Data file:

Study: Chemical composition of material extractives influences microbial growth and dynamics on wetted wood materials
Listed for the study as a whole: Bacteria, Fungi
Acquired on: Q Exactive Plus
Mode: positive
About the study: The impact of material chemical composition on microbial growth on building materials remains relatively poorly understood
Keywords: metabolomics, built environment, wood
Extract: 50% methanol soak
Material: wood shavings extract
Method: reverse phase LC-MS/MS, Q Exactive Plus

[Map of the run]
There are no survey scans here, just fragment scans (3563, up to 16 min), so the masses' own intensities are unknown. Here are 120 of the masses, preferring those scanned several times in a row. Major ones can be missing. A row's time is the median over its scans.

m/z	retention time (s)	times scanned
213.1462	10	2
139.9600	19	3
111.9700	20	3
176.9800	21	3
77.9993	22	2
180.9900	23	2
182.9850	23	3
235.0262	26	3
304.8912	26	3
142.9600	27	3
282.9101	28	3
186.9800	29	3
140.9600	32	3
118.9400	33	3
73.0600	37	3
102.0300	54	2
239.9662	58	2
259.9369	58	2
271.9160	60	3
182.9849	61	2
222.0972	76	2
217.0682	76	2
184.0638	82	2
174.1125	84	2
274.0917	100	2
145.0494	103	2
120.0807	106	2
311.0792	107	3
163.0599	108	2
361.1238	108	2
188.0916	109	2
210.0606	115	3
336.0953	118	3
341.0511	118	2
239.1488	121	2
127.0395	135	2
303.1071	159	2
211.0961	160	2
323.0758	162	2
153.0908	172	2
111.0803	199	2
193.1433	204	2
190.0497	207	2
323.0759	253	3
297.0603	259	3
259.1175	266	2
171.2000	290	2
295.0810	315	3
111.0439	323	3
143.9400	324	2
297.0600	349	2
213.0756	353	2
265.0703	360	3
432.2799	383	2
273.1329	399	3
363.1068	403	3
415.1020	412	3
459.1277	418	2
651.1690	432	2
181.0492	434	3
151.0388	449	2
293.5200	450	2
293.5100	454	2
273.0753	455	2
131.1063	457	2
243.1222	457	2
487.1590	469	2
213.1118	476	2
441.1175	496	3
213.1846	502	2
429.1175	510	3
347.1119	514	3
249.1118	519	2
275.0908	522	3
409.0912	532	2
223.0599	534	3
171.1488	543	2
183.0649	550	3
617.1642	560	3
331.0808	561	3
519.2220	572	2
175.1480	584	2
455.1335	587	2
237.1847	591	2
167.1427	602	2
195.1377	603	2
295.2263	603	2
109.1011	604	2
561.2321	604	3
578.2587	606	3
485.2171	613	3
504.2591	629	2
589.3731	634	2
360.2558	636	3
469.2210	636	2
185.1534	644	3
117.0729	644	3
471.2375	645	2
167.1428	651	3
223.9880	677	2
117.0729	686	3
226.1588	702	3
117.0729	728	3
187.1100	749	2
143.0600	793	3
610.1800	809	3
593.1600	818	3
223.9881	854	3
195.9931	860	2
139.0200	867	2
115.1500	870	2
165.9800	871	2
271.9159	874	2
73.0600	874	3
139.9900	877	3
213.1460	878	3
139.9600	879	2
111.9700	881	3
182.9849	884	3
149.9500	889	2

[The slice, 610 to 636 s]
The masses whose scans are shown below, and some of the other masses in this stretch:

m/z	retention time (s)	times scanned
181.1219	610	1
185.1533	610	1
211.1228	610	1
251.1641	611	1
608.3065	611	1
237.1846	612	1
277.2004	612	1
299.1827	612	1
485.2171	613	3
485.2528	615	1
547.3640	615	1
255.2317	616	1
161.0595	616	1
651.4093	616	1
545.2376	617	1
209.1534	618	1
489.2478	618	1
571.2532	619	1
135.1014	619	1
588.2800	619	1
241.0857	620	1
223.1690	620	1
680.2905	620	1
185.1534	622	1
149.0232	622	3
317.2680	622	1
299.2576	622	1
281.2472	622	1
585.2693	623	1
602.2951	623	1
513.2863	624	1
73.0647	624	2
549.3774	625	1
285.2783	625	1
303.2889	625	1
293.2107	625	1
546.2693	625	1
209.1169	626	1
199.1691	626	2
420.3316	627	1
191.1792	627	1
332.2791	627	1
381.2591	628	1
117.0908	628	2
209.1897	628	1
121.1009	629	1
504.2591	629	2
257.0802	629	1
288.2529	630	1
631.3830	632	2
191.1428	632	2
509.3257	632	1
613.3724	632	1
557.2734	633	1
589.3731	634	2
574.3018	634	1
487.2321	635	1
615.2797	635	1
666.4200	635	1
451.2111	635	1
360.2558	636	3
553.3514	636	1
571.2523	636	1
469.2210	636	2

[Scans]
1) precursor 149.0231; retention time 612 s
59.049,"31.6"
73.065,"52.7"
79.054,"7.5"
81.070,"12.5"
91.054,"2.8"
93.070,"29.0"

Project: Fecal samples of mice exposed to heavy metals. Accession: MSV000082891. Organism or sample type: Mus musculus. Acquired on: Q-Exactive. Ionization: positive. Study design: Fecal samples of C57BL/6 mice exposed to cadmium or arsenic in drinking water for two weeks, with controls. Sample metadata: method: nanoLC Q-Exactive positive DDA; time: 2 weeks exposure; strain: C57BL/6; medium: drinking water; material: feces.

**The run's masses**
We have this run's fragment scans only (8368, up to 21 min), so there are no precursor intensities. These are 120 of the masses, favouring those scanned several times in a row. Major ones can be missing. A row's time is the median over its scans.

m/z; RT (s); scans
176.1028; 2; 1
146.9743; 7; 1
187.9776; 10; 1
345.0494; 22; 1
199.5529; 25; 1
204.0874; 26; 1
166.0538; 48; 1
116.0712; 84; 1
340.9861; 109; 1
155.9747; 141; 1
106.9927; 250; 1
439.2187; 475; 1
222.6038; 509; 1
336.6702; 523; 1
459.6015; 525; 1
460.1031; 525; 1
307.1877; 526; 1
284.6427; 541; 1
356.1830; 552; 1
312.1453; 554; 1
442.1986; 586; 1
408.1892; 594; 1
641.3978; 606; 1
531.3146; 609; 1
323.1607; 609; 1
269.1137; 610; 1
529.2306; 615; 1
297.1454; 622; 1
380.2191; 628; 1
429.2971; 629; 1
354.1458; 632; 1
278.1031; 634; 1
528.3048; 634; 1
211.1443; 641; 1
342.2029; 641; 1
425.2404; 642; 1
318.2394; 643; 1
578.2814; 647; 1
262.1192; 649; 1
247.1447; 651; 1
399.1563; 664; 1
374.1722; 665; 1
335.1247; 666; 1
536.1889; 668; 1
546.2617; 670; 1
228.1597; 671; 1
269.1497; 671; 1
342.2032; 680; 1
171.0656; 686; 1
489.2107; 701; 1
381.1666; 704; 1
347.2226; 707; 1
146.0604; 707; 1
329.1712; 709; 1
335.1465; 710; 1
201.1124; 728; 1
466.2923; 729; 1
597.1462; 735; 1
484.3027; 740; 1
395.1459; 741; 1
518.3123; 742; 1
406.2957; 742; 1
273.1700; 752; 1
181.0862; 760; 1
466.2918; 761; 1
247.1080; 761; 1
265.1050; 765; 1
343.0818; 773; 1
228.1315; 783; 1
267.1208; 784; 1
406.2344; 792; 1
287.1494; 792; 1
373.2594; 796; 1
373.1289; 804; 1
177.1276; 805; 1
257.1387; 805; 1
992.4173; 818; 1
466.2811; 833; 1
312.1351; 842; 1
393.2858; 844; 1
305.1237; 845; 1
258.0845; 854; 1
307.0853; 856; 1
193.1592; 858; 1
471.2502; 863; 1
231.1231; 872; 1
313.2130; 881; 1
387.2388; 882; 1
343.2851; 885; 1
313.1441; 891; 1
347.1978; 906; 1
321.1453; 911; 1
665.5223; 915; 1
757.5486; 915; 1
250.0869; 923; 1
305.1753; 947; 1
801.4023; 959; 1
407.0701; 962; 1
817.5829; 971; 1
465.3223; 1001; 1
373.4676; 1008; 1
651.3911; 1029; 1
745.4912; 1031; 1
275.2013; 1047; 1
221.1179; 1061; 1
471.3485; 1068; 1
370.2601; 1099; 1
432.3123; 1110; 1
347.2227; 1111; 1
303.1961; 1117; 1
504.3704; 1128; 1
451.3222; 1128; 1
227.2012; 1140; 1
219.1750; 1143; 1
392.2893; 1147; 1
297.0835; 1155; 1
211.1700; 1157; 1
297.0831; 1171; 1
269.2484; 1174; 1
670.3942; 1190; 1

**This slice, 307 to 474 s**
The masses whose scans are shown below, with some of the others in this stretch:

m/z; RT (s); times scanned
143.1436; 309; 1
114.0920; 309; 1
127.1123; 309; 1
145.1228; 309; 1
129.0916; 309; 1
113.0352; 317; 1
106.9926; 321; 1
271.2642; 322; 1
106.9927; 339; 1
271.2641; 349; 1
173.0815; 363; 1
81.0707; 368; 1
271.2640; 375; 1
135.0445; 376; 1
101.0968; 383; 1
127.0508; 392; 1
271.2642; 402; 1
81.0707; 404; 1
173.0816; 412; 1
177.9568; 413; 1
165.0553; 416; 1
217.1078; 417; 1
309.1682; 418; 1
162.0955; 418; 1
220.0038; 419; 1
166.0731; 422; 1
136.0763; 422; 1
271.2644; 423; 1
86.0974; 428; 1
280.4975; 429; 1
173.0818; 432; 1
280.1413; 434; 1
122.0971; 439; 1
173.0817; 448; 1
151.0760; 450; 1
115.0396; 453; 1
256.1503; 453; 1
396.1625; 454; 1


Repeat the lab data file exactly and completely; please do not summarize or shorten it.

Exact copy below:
Study: Chemical composition of material extractives influences microbial growth and dynamics on wetted wood materials
Listed for the study as a whole: Bacteria, Fungi
Acquired on: Q Exactive Plus
Mode: positive
About the study: The impact of material chemical composition on microbial growth on building materials remains relatively poorly understood
Keywords: metabolomics, built environment, wood
Extract: 50% methanol soak
Material: wood shavings extract
Method: reverse phase LC-MS/MS, Q Exactive Plus

[Map of the run]
There are no survey scans here, just fragment scans (3563, up to 16 min), so the masses' own intensities are unknown. Here are 120 of the masses, preferring those scanned several times in a row. Major ones can be missing. A row's time is the median over its scans.

m/z	retention time (s)	times scanned
213.1462	10	2
139.9600	19	3
111.9700	20	3
176.9800	21	3
77.9993	22	2
180.9900	23	2
182.9850	23	3
235.0262	26	3
304.8912	26	3
142.9600	27	3
282.9101	28	3
186.9800	29	3
140.9600	32	3
118.9400	33	3
73.0600	37	3
102.0300	54	2
239.9662	58	2
259.9369	58	2
271.9160	60	3
182.9849	61	2
222.0972	76	2
217.0682	76	2
184.0638	82	2
174.1125	84	2
274.0917	100	2
145.0494	103	2
120.0807	106	2
311.0792	107	3
163.0599	108	2
361.1238	108	2
188.0916	109	2
210.0606	115	3
336.0953	118	3
341.0511	118	2
239.1488	121	2
127.0395	135	2
303.1071	159	2
211.0961	160	2
323.0758	162	2
153.0908	172	2
111.0803	199	2
193.1433	204	2
190.0497	207	2
323.0759	253	3
297.0603	259	3
259.1175	266	2
171.2000	290	2
295.0810	315	3
111.0439	323	3
143.9400	324	2
297.0600	349	2
213.0756	353	2
265.0703	360	3
432.2799	383	2
273.1329	399	3
363.1068	403	3
415.1020	412	3
459.1277	418	2
651.1690	432	2
181.0492	434	3
151.0388	449	2
293.5200	450	2
293.5100	454	2
273.0753	455	2
131.1063	457	2
243.1222	457	2
487.1590	469	2
213.1118	476	2
441.1175	496	3
213.1846	502	2
429.1175	510	3
347.1119	514	3
249.1118	519	2
275.0908	522	3
409.0912	532	2
223.0599	534	3
171.1488	543	2
183.0649	550	3
617.1642	560	3
331.0808	561	3
519.2220	572	2
175.1480	584	2
455.1335	587	2
237.1847	591	2
167.1427	602	2
195.1377	603	2
295.2263	603	2
109.1011	604	2
561.2321	604	3
578.2587	606	3
485.2171	613	3
504.2591	629	2
589.3731	634	2
360.2558	636	3
469.2210	636	2
185.1534	644	3
117.0729	644	3
471.2375	645	2
167.1428	651	3
223.9880	677	2
117.0729	686	3
226.1588	702	3
117.0729	728	3
187.1100	749	2
143.0600	793	3
610.1800	809	3
593.1600	818	3
223.9881	854	3
195.9931	860	2
139.0200	867	2
115.1500	870	2
165.9800	871	2
271.9159	874	2
73.0600	874	3
139.9900	877	3
213.1460	878	3
139.9600	879	2
111.9700	881	3
182.9849	884	3
149.9500	889	2

[The slice, 610 to 636 s]
The masses whose scans are shown below, and some of the other masses in this stretch:

m/z	retention time (s)	times scanned
181.1219	610	1
185.1533	610	1
211.1228	610	1
251.1641	611	1
608.3065	611	1
237.1846	612	1
277.2004	612	1
299.1827	612	1
485.2171	613	3
485.2528	615	1
547.3640	615	1
255.2317	616	1
161.0595	616	1
651.4093	616	1
545.2376	617	1
209.1534	618	1
489.2478	618	1
571.2532	619	1
135.1014	619	1
588.2800	619	1
241.0857	620	1
223.1690	620	1
680.2905	620	1
185.1534	622	1
149.0232	622	3
317.2680	622	1
299.2576	622	1
281.2472	622	1
585.2693	623	1
602.2951	623	1
513.2863	624	1
73.0647	624	2
549.3774	625	1
285.2783	625	1
303.2889	625	1
293.2107	625	1
546.2693	625	1
209.1169	626	1
199.1691	626	2
420.3316	627	1
191.1792	627	1
332.2791	627	1
381.2591	628	1
117.0908	628	2
209.1897	628	1
121.1009	629	1
504.2591	629	2
257.0802	629	1
288.2529	630	1
631.3830	632	2
191.1428	632	2
509.3257	632	1
613.3724	632	1
557.2734	633	1
589.3731	634	2
574.3018	634	1
487.2321	635	1
615.2797	635	1
666.4200	635	1
451.2111	635	1
360.2558	636	3
553.3514	636	1
571.2523	636	1
469.2210	636	2

[Scans]
1) precursor 149.0231; retention time 612 s
59.049,"31.6"
73.065,"52.7"
79.054,"7.5"
81.070,"12.5"
91.054,"2.8"
93.070,"29.0"

Project: Fecal samples of mice exposed to heavy metals. Accession: MSV000082891. Organism or sample type: Mus musculus. Acquired on: Q-Exactive. Ionization: positive. Study design: Fecal samples of C57BL/6 mice exposed to cadmium or arsenic in drinking water for two weeks, with controls. Sample metadata: method: nanoLC Q-Exactive positive DDA; time: 2 weeks exposure; strain: C57BL/6; medium: drinking water; material: feces.

**The run's masses**
We have this run's fragment scans only (8368, up to 21 min), so there are no precursor intensities. These are 120 of the masses, favouring those scanned several times in a row. Major ones can be missing. A row's time is the median over its scans.

m/z; RT (s); scans
176.1028; 2; 1
146.9743; 7; 1
187.9776; 10; 1
345.0494; 22; 1
199.5529; 25; 1
204.0874; 26; 1
166.0538; 48; 1
116.0712; 84; 1
340.9861; 109; 1
155.9747; 141; 1
106.9927; 250; 1
439.2187; 475; 1
222.6038; 509; 1
336.6702; 523; 1
459.6015; 525; 1
460.1031; 525; 1
307.1877; 526; 1
284.6427; 541; 1
356.1830; 552; 1
312.1453; 554; 1
442.1986; 586; 1
408.1892; 594; 1
641.3978; 606; 1
531.3146; 609; 1
323.1607; 609; 1
269.1137; 610; 1
529.2306; 615; 1
297.1454; 622; 1
380.2191; 628; 1
429.2971; 629; 1
354.1458; 632; 1
278.1031; 634; 1
528.3048; 634; 1
211.1443; 641; 1
342.2029; 641; 1
425.2404; 642; 1
318.2394; 643; 1
578.2814; 647; 1
262.1192; 649; 1
247.1447; 651; 1
399.1563; 664; 1
374.1722; 665; 1
335.1247; 666; 1
536.1889; 668; 1
546.2617; 670; 1
228.1597; 671; 1
269.1497; 671; 1
342.2032; 680; 1
171.0656; 686; 1
489.2107; 701; 1
381.1666; 704; 1
347.2226; 707; 1
146.0604; 707; 1
329.1712; 709; 1
335.1465; 710; 1
201.1124; 728; 1
466.2923; 729; 1
597.1462; 735; 1
484.3027; 740; 1
395.1459; 741; 1
518.3123; 742; 1
406.2957; 742; 1
273.1700; 752; 1
181.0862; 760; 1
466.2918; 761; 1
247.1080; 761; 1
265.1050; 765; 1
343.0818; 773; 1
228.1315; 783; 1
267.1208; 784; 1
406.2344; 792; 1
287.1494; 792; 1
373.2594; 796; 1
373.1289; 804; 1
177.1276; 805; 1
257.1387; 805; 1
992.4173; 818; 1
466.2811; 833; 1
312.1351; 842; 1
393.2858; 844; 1
305.1237; 845; 1
258.0845; 854; 1
307.0853; 856; 1
193.1592; 858; 1
471.2502; 863; 1
231.1231; 872; 1
313.2130; 881; 1
387.2388; 882; 1
343.2851; 885; 1
313.1441; 891; 1
347.1978; 906; 1
321.1453; 911; 1
665.5223; 915; 1
757.5486; 915; 1
250.0869; 923; 1
305.1753; 947; 1
801.4023; 959; 1
407.0701; 962; 1
817.5829; 971; 1
465.3223; 1001; 1
373.4676; 1008; 1
651.3911; 1029; 1
745.4912; 1031; 1
275.2013; 1047; 1
221.1179; 1061; 1
471.3485; 1068; 1
370.2601; 1099; 1
432.3123; 1110; 1
347.2227; 1111; 1
303.1961; 1117; 1
504.3704; 1128; 1
451.3222; 1128; 1
227.2012; 1140; 1
219.1750; 1143; 1
392.2893; 1147; 1
297.0835; 1155; 1
211.1700; 1157; 1
297.0831; 1171; 1
269.2484; 1174; 1
670.3942; 1190; 1

**This slice, 307 to 474 s**
The masses whose scans are shown below, with some of the others in this stretch:

m/z; RT (s); times scanned
143.1436; 309; 1
114.0920; 309; 1
127.1123; 309; 1
145.1228; 309; 1
129.0916; 309; 1
113.0352; 317; 1
106.9926; 321; 1
271.2642; 322; 1
106.9927; 339; 1
271.2641; 349; 1
173.0815; 363; 1
81.0707; 368; 1
271.2640; 375; 1
135.0445; 376; 1
101.0968; 383; 1
127.0508; 392; 1
271.2642; 402; 1
81.0707; 404; 1
173.0816; 412; 1
177.9568; 413; 1
165.0553; 416; 1
217.1078; 417; 1
309.1682; 418; 1
162.0955; 418; 1
220.0038; 419; 1
166.0731; 422; 1
136.0763; 422; 1
271.2644; 423; 1
86.0974; 428; 1
280.4975; 429; 1
173.0818; 432; 1
280.1413; 434; 1
122.0971; 439; 1
173.0817; 448; 1
151.0760; 450; 1
115.0396; 453; 1
256.1503; 453; 1
396.1625; 454; 1